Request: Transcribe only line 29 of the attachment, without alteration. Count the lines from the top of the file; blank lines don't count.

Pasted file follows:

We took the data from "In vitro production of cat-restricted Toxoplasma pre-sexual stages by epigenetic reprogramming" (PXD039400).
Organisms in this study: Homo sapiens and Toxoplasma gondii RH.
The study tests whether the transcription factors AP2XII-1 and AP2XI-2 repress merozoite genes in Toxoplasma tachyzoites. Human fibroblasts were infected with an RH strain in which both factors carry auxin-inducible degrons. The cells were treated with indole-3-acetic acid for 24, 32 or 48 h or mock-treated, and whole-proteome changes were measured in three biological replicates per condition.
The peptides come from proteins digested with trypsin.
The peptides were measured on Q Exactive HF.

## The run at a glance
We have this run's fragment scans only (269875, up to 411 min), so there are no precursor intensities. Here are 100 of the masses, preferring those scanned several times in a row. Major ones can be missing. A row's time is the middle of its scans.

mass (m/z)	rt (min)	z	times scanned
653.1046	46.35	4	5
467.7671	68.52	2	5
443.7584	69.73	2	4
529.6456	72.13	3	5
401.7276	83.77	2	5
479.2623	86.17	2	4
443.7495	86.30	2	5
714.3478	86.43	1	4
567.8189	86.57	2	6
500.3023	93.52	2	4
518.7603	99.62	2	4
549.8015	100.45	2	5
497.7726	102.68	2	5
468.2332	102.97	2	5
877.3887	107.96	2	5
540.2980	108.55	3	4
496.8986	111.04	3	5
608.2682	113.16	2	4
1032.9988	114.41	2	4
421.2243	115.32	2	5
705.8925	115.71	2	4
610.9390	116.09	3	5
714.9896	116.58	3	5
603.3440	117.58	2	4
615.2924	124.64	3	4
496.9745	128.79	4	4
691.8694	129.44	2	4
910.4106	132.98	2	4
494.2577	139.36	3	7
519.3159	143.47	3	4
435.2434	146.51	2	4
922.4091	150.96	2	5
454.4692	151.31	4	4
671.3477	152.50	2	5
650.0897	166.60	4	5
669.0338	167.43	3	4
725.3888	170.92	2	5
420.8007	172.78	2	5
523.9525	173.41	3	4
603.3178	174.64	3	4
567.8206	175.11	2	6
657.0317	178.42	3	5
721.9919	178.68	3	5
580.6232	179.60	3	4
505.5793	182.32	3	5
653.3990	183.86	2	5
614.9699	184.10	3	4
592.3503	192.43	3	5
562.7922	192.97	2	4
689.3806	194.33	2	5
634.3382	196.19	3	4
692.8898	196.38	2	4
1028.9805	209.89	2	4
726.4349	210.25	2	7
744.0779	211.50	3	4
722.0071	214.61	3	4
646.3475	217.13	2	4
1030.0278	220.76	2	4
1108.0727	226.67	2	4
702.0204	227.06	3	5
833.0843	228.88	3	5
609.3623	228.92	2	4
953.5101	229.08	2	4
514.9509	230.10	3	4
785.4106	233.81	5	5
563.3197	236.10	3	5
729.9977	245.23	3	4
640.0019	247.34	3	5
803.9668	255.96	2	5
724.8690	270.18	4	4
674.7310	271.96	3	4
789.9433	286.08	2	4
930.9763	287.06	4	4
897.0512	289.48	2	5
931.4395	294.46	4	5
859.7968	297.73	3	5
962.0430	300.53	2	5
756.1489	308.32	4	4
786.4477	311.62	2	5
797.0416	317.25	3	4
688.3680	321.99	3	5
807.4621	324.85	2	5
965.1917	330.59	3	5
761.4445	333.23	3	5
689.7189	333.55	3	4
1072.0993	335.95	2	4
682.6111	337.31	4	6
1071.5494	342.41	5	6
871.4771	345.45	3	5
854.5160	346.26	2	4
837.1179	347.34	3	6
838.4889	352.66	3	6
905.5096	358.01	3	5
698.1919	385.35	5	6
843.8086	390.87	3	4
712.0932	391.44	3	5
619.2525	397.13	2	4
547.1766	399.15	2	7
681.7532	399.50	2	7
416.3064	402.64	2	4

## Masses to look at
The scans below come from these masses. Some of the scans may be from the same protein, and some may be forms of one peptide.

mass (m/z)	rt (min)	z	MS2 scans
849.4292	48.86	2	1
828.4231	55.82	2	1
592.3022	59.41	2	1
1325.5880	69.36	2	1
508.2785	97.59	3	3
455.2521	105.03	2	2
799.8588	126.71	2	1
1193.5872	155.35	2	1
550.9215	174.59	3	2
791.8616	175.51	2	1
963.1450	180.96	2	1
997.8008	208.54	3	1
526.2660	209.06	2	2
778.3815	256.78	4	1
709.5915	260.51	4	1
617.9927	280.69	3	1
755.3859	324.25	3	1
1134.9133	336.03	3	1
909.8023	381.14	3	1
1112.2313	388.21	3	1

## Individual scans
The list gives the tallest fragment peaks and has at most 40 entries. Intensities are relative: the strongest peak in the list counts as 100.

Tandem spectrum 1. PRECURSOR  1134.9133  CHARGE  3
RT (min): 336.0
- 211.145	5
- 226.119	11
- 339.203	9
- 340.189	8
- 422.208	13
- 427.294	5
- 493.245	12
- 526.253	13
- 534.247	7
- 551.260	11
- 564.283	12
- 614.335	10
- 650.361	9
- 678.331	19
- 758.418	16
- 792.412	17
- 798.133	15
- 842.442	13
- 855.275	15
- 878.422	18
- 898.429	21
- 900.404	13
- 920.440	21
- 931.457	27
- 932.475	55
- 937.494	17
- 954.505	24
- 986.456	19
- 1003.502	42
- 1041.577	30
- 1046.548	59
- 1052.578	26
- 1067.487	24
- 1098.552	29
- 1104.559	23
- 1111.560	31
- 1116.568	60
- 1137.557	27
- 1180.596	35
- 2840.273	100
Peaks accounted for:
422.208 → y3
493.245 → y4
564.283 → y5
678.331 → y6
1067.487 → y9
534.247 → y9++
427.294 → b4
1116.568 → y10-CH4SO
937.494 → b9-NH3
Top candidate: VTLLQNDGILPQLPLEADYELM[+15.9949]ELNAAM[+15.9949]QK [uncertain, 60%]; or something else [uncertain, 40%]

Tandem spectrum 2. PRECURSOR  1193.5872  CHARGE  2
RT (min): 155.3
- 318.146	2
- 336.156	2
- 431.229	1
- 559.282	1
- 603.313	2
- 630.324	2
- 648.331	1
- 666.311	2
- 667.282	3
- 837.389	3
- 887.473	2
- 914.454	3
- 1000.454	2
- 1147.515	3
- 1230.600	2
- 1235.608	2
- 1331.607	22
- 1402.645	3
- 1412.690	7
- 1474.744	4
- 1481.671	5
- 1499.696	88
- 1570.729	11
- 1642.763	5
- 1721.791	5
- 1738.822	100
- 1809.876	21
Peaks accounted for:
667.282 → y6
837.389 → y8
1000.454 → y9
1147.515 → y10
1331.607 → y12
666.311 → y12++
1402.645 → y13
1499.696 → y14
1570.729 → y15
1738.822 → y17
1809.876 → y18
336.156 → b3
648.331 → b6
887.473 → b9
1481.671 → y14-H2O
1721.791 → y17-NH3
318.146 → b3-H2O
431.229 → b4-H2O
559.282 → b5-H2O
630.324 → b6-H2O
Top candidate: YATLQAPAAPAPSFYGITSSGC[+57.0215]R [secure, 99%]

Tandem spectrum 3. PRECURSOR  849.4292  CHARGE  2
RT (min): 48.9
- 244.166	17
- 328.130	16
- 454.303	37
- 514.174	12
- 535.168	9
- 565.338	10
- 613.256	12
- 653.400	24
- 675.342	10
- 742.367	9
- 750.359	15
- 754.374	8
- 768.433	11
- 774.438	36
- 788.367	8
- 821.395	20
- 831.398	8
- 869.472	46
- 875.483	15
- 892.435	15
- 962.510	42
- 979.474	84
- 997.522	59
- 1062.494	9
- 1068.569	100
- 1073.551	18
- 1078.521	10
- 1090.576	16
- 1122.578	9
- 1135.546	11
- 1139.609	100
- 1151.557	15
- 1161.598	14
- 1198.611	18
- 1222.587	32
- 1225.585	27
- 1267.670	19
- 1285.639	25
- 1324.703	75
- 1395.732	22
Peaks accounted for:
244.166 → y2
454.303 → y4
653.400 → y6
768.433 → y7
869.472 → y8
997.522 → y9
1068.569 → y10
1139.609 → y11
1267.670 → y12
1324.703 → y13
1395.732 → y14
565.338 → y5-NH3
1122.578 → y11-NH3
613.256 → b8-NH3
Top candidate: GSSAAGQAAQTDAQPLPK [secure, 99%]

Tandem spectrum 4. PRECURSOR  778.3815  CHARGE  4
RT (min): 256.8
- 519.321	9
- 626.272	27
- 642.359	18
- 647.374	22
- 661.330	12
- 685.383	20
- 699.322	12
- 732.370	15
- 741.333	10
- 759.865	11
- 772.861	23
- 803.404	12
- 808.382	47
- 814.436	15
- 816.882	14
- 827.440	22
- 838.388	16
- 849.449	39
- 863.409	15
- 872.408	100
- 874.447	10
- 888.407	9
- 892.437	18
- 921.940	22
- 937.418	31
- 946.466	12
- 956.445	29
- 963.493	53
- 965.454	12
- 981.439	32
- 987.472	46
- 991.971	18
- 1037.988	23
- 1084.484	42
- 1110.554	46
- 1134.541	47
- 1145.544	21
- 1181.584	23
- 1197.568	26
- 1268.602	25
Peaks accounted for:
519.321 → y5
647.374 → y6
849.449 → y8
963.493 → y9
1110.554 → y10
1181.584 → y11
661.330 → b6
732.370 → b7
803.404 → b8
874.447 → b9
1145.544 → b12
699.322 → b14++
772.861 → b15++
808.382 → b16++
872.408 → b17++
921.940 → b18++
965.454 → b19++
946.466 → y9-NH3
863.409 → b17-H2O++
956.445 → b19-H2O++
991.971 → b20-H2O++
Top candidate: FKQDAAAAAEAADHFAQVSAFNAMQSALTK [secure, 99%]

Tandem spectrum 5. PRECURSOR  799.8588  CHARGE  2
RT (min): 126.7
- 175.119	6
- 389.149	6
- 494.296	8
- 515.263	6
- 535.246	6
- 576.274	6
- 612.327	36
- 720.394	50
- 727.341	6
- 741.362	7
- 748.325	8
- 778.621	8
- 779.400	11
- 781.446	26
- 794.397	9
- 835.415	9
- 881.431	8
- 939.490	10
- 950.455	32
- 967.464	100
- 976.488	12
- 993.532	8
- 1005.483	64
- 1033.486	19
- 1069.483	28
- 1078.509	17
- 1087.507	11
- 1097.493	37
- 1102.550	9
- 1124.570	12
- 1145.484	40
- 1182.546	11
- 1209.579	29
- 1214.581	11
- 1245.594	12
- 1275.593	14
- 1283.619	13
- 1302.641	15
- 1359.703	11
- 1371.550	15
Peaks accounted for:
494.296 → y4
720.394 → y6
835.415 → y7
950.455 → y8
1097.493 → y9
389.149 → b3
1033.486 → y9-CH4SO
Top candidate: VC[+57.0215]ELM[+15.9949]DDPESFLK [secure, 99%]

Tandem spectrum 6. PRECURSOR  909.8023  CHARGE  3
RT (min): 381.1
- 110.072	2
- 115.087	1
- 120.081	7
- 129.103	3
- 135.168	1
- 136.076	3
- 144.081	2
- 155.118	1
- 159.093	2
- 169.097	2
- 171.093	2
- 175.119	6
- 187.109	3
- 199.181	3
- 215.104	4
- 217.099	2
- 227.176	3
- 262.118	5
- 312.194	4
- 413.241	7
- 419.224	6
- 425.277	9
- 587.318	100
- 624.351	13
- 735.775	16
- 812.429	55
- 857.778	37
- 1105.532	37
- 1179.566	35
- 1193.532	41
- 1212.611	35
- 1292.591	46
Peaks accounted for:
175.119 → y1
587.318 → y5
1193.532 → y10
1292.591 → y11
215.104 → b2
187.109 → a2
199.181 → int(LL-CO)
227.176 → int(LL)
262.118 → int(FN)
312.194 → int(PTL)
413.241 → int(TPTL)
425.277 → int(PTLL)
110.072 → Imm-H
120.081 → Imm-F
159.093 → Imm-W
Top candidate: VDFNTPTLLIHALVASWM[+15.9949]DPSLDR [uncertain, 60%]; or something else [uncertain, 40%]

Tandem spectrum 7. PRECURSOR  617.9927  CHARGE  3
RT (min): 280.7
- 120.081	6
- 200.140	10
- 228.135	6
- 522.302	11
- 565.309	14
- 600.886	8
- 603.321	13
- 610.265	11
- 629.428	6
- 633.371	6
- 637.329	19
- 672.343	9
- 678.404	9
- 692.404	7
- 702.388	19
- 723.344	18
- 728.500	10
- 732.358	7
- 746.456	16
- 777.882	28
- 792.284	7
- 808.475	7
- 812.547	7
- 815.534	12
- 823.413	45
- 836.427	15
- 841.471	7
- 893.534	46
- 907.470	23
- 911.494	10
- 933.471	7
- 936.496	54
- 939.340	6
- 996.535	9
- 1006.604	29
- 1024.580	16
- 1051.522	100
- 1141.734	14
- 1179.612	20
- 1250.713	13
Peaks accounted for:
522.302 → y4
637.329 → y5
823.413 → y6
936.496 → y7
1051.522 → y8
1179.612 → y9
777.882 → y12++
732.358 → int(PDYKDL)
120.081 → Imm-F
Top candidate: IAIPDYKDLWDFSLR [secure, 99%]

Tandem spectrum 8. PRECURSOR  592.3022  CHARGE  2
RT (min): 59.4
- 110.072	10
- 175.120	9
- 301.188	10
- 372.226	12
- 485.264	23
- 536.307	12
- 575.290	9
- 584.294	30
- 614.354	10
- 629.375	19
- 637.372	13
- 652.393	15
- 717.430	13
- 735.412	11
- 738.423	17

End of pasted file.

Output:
705.8925	115.71	2	4